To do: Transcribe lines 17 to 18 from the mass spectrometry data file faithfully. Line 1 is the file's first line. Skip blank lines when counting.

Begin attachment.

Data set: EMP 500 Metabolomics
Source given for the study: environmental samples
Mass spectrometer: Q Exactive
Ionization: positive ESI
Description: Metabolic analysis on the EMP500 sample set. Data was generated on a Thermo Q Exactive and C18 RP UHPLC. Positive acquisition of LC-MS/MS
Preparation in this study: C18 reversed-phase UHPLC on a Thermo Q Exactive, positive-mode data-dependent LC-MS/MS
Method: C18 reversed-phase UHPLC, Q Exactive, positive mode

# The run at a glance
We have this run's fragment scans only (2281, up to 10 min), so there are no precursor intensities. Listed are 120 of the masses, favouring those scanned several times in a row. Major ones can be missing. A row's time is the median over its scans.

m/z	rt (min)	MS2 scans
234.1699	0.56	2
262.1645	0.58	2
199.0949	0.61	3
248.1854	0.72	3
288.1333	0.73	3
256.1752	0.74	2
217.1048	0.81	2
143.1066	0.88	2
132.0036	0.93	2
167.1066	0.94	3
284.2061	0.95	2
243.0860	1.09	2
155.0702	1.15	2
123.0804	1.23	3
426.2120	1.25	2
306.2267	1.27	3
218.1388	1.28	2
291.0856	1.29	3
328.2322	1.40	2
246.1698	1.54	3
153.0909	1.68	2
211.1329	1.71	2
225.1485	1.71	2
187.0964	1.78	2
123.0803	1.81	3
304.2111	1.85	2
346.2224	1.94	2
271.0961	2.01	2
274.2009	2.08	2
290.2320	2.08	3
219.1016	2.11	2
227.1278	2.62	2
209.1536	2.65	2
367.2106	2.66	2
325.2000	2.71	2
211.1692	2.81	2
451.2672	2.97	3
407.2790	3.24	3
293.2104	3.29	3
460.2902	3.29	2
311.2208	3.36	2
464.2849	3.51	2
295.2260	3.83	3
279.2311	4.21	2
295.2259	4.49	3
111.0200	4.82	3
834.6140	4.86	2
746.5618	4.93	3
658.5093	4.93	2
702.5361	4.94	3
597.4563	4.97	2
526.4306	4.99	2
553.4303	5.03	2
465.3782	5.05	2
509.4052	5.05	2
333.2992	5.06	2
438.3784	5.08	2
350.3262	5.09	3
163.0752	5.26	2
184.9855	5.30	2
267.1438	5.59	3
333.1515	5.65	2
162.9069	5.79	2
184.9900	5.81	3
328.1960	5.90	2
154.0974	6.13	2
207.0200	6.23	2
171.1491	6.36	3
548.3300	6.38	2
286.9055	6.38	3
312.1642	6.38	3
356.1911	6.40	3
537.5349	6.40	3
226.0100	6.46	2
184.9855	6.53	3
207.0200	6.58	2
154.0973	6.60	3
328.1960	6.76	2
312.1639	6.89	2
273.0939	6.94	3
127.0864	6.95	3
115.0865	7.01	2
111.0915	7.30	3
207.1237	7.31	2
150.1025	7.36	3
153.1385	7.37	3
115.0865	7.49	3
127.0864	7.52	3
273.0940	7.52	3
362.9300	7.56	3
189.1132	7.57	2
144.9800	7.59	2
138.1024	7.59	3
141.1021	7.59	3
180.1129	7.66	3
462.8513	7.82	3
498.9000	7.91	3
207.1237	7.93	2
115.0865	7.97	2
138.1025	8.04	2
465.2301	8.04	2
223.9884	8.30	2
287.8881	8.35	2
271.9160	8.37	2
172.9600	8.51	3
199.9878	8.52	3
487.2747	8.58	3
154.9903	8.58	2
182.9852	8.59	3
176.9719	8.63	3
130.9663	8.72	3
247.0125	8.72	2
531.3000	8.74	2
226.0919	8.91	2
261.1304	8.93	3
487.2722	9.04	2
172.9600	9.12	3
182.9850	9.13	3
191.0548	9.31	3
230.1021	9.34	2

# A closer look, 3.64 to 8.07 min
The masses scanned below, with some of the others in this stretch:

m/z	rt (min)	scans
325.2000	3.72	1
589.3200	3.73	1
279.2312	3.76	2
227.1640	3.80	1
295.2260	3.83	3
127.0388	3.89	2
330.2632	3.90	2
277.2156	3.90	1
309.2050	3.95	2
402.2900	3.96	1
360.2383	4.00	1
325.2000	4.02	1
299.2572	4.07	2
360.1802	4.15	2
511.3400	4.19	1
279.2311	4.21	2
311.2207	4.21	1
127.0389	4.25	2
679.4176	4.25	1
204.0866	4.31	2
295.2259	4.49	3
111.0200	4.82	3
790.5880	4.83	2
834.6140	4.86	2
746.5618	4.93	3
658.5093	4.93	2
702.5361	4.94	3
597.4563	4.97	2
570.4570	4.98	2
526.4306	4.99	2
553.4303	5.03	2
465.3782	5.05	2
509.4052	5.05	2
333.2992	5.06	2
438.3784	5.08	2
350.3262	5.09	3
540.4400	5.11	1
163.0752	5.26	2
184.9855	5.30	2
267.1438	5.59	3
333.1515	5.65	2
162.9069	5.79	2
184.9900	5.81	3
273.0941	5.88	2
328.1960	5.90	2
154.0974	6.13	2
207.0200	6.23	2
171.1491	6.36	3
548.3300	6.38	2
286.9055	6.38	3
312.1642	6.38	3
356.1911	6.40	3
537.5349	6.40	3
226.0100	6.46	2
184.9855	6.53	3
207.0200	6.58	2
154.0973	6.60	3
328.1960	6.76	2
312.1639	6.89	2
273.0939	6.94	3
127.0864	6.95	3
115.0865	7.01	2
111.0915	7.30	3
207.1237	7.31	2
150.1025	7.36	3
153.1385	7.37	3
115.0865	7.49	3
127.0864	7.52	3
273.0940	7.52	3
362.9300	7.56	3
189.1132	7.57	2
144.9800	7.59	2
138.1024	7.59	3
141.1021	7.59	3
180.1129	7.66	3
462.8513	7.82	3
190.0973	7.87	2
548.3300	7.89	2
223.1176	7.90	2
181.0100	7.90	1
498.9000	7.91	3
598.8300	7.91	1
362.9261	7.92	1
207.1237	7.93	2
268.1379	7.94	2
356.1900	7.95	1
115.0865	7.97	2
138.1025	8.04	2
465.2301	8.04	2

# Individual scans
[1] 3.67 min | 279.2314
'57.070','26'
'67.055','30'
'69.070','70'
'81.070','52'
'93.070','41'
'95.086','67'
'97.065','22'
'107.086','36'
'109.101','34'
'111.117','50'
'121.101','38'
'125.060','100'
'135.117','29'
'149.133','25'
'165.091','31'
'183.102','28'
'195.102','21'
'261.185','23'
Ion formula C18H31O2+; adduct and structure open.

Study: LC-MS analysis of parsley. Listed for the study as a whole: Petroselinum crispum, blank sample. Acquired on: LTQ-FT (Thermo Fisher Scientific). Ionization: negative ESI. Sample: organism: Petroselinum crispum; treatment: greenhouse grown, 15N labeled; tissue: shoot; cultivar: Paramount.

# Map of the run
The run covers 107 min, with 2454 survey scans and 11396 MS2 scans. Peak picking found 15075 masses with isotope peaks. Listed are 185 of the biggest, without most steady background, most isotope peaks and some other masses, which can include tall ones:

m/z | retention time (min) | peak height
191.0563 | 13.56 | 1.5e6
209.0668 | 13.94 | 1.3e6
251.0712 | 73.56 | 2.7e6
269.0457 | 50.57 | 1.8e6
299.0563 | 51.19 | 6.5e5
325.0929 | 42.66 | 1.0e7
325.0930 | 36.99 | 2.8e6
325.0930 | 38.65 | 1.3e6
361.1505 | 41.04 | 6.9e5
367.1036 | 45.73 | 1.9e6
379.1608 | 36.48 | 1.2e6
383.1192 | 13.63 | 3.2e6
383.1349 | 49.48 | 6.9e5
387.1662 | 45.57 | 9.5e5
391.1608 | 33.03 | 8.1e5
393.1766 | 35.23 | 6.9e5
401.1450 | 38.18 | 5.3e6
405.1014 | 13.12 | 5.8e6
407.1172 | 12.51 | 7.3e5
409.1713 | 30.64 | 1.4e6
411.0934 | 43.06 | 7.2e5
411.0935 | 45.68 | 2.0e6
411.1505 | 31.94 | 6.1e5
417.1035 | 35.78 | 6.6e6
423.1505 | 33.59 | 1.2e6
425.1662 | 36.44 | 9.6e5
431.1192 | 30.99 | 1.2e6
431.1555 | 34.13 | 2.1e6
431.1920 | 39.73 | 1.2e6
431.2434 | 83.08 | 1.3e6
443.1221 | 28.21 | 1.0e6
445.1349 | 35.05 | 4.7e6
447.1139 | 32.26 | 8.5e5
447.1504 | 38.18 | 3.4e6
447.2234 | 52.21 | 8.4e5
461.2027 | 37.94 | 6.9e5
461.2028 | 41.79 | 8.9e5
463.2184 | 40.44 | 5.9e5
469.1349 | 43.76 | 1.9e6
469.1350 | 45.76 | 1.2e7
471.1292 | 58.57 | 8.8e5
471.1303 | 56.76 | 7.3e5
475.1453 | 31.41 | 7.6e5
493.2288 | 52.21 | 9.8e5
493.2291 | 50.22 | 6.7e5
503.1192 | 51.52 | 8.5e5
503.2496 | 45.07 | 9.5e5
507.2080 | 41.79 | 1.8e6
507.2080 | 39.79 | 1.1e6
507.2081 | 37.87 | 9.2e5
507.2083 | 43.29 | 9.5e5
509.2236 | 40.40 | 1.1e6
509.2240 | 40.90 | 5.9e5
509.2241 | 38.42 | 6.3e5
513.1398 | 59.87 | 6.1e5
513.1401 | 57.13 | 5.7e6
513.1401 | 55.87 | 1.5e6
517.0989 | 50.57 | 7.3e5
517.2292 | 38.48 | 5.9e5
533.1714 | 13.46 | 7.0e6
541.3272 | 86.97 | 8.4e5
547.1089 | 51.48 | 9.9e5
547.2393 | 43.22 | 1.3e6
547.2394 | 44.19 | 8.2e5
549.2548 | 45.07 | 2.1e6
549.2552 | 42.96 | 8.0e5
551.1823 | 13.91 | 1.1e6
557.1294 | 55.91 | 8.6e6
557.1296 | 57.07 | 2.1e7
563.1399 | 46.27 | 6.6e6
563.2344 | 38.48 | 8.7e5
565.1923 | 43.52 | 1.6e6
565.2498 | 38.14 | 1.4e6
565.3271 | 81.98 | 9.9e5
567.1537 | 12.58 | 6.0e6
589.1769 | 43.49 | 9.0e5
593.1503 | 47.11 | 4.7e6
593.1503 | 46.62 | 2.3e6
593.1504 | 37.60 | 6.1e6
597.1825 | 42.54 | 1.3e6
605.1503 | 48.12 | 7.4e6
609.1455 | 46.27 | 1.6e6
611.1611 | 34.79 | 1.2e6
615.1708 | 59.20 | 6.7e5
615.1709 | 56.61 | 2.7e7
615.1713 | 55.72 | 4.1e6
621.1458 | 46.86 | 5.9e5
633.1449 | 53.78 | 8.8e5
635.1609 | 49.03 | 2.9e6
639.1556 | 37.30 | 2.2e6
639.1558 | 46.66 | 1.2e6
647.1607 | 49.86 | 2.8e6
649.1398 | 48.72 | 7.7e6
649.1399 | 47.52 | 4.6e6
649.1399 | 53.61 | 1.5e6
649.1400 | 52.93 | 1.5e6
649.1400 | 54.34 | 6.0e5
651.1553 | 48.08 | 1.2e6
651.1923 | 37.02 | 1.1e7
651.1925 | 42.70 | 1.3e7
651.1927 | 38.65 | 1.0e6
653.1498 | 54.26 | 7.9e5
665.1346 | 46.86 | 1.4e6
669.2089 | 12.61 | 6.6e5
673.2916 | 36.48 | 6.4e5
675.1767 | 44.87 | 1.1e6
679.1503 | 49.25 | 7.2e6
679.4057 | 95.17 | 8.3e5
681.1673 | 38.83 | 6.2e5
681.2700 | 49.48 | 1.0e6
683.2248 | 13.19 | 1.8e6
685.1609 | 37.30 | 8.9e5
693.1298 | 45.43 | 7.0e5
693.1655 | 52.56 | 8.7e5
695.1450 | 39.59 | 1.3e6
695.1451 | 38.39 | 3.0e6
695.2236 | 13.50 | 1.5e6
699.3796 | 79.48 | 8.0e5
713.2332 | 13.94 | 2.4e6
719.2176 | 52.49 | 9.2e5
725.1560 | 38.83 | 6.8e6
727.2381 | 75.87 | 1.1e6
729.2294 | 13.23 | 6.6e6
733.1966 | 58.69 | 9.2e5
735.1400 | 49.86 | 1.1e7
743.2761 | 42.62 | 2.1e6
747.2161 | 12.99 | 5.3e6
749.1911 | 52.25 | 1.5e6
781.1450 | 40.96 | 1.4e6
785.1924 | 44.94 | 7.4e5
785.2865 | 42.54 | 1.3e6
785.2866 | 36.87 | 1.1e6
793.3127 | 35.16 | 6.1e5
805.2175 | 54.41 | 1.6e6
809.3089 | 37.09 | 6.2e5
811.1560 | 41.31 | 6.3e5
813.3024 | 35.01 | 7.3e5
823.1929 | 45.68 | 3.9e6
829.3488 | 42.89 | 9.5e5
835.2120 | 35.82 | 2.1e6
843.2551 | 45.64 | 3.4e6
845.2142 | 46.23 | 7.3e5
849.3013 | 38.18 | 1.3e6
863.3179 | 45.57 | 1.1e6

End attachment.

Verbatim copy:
217.1048	0.81	2
143.1066	0.88	2